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There are actually hundreds of species and varieties of wood available for woodworking. Below is a sample of woods that we commonly use for making chess boards at CustomChess.com.  If there is a specific wood you are interested in, please contact us about a custom order. For a comprehensive look at wood, please visit: http://hobbithouseinc.com/personal/woodpics/index.htm
Scroll down to see the list of 680 species.  The site includes descriptions and around 50,000 pictures!

Every piece of wood is unique, and figure and color can sometimes vary greatly from one board to the next, even within the same log.  This is especially true for figured woods like spalted maple. Many online woodworking suppliers are now selecting the most unique boards from their inventory and selling them individually.  This is also the most common way wood is sold on eBay.  The seller provides pictures of the actual board you are buying.  As a result, it is possible for you to pick out and purchase your own wood for a custom order chess board.  If you are interested in this, please contact us for the rough dimensions that will be required for your project. We will also provide you with our shipping address of course so you can ship us the wood.

 

Amboyna Burl:

Orange-red high density hardwood. Comes from southeast Asian countries like Cambodia, Laos, and Thailand. This burl comes from the narra tree and is sometimes called narra burl.  It has extremely high figure. Pictures 1 & 2: dark squares are Amboyna Burl.

 

Ash

Ash is a light colored wood with darker lines of grain that stand out. Picture 1: light squares are Ash.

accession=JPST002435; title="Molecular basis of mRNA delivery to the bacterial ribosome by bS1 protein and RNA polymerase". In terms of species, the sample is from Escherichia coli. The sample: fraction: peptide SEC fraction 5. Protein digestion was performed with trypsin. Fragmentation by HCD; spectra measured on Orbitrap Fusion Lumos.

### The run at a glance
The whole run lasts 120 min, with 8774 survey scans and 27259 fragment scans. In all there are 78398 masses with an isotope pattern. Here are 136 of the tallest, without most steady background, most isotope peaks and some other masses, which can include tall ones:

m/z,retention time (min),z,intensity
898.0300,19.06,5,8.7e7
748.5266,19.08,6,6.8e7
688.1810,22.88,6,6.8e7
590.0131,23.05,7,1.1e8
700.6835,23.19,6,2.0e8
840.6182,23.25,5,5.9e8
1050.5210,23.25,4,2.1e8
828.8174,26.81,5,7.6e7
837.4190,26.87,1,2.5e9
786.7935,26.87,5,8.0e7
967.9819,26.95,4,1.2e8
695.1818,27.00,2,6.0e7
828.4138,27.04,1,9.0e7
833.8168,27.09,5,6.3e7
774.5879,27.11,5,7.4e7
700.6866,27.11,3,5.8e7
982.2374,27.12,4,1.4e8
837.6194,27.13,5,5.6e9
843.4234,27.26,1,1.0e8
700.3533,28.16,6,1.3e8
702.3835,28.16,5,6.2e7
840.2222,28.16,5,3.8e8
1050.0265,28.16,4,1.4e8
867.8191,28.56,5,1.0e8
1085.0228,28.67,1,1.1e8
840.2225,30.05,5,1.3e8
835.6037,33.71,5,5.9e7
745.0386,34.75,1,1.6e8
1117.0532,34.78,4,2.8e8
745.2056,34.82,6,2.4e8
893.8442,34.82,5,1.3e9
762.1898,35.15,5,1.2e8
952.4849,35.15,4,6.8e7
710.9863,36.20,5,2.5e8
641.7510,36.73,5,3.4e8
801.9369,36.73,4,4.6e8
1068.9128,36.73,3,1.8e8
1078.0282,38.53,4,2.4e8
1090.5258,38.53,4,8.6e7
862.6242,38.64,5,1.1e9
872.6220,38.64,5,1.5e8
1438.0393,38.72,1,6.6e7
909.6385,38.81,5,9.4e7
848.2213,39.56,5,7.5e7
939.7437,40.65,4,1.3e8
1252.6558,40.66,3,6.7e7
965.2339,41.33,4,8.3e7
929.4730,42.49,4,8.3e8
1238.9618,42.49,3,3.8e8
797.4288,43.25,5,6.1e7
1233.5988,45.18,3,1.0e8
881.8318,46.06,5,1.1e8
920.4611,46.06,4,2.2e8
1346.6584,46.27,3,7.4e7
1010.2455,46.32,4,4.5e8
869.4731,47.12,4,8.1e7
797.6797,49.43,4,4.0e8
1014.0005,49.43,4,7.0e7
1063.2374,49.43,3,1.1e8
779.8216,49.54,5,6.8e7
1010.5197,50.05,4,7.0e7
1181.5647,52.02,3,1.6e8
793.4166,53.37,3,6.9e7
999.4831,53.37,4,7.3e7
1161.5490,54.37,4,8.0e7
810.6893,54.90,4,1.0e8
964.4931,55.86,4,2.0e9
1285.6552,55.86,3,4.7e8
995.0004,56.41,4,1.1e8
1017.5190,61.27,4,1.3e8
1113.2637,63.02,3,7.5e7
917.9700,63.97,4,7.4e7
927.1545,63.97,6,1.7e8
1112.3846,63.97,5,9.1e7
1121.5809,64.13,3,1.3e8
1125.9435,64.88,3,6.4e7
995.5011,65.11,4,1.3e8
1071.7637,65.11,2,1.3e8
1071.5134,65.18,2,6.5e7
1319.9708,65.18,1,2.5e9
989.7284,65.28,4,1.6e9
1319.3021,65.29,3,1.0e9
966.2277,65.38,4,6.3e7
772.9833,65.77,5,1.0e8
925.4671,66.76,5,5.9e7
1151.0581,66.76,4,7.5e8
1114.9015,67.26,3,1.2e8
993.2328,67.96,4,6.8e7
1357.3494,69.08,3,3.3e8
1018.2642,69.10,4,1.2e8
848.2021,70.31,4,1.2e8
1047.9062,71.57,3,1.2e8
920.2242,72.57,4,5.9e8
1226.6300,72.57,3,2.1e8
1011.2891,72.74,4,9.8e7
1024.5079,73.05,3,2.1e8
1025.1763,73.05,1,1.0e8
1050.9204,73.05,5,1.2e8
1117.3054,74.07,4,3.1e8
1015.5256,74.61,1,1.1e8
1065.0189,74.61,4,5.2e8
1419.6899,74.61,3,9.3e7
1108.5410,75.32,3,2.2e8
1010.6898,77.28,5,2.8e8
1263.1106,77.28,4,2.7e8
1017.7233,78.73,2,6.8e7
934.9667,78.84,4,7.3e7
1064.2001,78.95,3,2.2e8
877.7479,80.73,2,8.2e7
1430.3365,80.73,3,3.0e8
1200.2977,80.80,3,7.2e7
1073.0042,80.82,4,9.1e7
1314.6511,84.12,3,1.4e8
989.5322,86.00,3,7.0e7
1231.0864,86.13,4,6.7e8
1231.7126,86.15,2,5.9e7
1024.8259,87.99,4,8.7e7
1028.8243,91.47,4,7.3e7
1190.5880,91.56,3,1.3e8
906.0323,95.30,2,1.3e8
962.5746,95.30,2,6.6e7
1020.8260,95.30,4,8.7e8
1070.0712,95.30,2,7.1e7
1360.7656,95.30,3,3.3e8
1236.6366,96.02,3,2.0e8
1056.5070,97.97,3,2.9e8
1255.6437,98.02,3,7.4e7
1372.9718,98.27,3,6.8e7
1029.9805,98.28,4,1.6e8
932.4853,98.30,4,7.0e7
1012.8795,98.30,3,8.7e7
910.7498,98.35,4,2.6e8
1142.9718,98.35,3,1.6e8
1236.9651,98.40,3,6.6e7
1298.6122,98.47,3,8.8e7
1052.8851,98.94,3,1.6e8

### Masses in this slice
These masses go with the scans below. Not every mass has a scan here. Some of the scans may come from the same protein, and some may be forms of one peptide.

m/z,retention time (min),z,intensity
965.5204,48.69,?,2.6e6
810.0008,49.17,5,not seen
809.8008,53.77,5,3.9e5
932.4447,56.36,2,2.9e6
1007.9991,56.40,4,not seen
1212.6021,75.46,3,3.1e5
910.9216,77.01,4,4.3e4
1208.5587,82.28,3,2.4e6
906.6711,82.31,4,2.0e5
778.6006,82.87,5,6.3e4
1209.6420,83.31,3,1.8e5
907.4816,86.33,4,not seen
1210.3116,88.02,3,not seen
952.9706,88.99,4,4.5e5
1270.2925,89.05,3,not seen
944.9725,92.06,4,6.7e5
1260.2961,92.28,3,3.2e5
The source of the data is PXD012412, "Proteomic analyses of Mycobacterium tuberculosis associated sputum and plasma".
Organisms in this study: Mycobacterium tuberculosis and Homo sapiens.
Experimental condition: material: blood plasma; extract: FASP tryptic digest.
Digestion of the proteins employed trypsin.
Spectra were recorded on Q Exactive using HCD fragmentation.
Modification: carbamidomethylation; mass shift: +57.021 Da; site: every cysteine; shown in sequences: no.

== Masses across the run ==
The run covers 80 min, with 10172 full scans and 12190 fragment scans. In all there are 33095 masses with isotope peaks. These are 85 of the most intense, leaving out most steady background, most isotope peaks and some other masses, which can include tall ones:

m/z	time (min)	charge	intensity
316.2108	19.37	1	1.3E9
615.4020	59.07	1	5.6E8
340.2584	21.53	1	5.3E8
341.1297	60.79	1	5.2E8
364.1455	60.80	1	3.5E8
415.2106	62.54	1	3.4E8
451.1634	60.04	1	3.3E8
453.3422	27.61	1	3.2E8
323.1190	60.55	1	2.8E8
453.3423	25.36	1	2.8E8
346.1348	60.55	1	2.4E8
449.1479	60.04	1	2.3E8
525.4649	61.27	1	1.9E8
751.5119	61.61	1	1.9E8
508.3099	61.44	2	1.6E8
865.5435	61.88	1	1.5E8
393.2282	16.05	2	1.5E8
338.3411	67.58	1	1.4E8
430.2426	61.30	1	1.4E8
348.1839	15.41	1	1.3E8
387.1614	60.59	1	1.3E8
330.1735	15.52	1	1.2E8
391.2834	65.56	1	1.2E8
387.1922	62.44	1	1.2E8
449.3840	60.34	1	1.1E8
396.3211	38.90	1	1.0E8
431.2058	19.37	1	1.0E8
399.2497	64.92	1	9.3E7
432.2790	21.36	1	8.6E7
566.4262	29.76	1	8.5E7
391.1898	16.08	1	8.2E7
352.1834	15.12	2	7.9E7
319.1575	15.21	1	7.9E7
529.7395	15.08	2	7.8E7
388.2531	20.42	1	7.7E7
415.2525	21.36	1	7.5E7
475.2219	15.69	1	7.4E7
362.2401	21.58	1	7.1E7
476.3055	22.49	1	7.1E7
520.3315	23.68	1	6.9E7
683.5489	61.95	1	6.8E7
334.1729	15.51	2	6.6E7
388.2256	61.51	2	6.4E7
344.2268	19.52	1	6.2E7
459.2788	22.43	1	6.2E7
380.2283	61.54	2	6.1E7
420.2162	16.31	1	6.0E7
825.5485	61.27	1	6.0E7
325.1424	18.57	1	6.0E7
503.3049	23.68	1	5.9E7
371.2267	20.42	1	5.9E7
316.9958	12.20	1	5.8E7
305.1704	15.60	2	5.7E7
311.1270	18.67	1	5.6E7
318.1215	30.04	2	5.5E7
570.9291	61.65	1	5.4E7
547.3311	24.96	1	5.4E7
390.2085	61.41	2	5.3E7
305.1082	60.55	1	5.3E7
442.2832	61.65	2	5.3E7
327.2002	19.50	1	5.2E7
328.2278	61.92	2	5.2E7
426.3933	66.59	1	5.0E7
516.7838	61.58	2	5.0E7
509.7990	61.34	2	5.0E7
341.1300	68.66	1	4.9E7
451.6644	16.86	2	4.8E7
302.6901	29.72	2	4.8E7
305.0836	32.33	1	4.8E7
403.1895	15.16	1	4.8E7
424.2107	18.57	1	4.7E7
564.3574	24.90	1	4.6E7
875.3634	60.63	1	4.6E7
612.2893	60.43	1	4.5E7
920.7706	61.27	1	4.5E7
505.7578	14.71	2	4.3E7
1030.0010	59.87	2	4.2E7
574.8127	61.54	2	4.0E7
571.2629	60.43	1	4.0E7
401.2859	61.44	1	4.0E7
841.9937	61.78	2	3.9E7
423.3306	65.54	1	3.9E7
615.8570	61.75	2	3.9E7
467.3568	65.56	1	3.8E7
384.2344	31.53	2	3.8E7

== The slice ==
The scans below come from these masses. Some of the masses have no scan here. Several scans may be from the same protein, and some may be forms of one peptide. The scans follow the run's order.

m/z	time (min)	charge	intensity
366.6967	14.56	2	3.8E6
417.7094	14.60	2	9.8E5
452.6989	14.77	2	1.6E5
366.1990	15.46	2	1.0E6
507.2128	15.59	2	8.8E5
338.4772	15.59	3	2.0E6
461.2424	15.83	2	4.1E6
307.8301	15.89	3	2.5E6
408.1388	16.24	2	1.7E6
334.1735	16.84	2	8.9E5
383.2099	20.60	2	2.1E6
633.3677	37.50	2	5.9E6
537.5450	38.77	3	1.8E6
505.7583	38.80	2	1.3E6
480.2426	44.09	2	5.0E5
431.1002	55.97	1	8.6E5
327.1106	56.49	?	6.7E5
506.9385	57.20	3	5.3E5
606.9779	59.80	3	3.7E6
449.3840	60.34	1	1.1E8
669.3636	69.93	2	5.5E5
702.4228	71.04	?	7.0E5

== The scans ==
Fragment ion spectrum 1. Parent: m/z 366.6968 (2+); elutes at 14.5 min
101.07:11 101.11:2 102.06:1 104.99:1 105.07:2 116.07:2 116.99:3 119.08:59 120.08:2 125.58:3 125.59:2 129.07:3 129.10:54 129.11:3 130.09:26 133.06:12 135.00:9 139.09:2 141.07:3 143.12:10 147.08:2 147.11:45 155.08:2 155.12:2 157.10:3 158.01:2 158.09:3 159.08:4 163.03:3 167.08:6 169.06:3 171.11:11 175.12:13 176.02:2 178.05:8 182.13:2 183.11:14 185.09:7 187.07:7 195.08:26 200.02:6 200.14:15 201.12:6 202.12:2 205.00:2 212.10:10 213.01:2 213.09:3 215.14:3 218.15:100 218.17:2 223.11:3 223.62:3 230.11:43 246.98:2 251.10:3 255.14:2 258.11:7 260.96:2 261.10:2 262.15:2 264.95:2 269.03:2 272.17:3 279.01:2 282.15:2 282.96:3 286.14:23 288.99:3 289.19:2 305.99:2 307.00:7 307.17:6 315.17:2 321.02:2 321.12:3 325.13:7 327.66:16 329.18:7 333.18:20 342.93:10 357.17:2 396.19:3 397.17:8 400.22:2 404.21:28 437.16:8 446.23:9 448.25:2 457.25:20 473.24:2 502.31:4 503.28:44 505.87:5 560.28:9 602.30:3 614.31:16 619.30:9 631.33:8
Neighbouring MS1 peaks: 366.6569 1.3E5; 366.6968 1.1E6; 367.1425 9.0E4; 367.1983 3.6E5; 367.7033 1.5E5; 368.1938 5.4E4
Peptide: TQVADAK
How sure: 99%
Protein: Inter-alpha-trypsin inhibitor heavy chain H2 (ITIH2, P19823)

Birdseye Maple

This highly prized, light colored hardwood is commonly used in quality musical instruments and other high end woodworking items. The wood is spotted with grain incursions called eyes.  They are roughly 1/8" in diameter and vary greatly in number from tree to tree.  The eyes radiate from the center of the tree out toward the bark, so boards cut from closer to the center of the tree will have a higher density of eyes. Picture 1: light squares are Birdseye Maple.

 

Birdseye Maple (Extra High Figure)

The same as regular birdseye maple, but with a higher density of eyes. Pictures 1 & 2: light squares are Birdseye Maple (Extra High Figure).

 

Cocobolo

This rosewood species has a reddish-brown color with somewhat wavy, lively grain. It is a high density hardwood and comes from various South American countries. Picture 2: border is Cocobolo.

 

Curly Maple

This light colored wood is also called fiddleback maple and tiger maple.  The term fiddleback comes from its extensive use in stringed instruments such as fiddles and violins... especially on the backs of the instruments.  It features wavy lines of dark and light grain. Picture 1: border is Curly Maple.  Picture 2: light squares are Curly Maple.

 

Curly Maple (Extra High Figure)

Select curly maple with above average levels of figure. Picture 1: border is Curly Maple (Extra High Figure).

 

Ebony (Gaboon)

One of the highest prized woods in the world this wood is used in the finest high-end working items available.  It is commonly used for the black keys on pianos.  The color is almost jet black with just a faint (sometimes invisible) trace of dark brown grain lines. It is also one of the highest density hardwoods in the world and it mills and polishes superbly. Picture 1: dark squares are Ebony. Picture 2: dark squares and outside border are Ebony.

 

Holly

This is a very tight grained hardwood that is almost pure white in its raw form.  It tends to yellow just slightly however when finish is applied to it.  It's a great wood for high contrast in many woodworking projects. Picture 1: light squares are Holly. Picture 2: border accents are Holly.

 

Mahogany (Genuine)

This wood has been widely used for centuries in fine furniture and other quality woodworking. It is a rich reddish-brown when finished and has light, strait grain.  Also called Honduran mahogany. Pictures 1 & 2: border is Mahogany.

 

Maple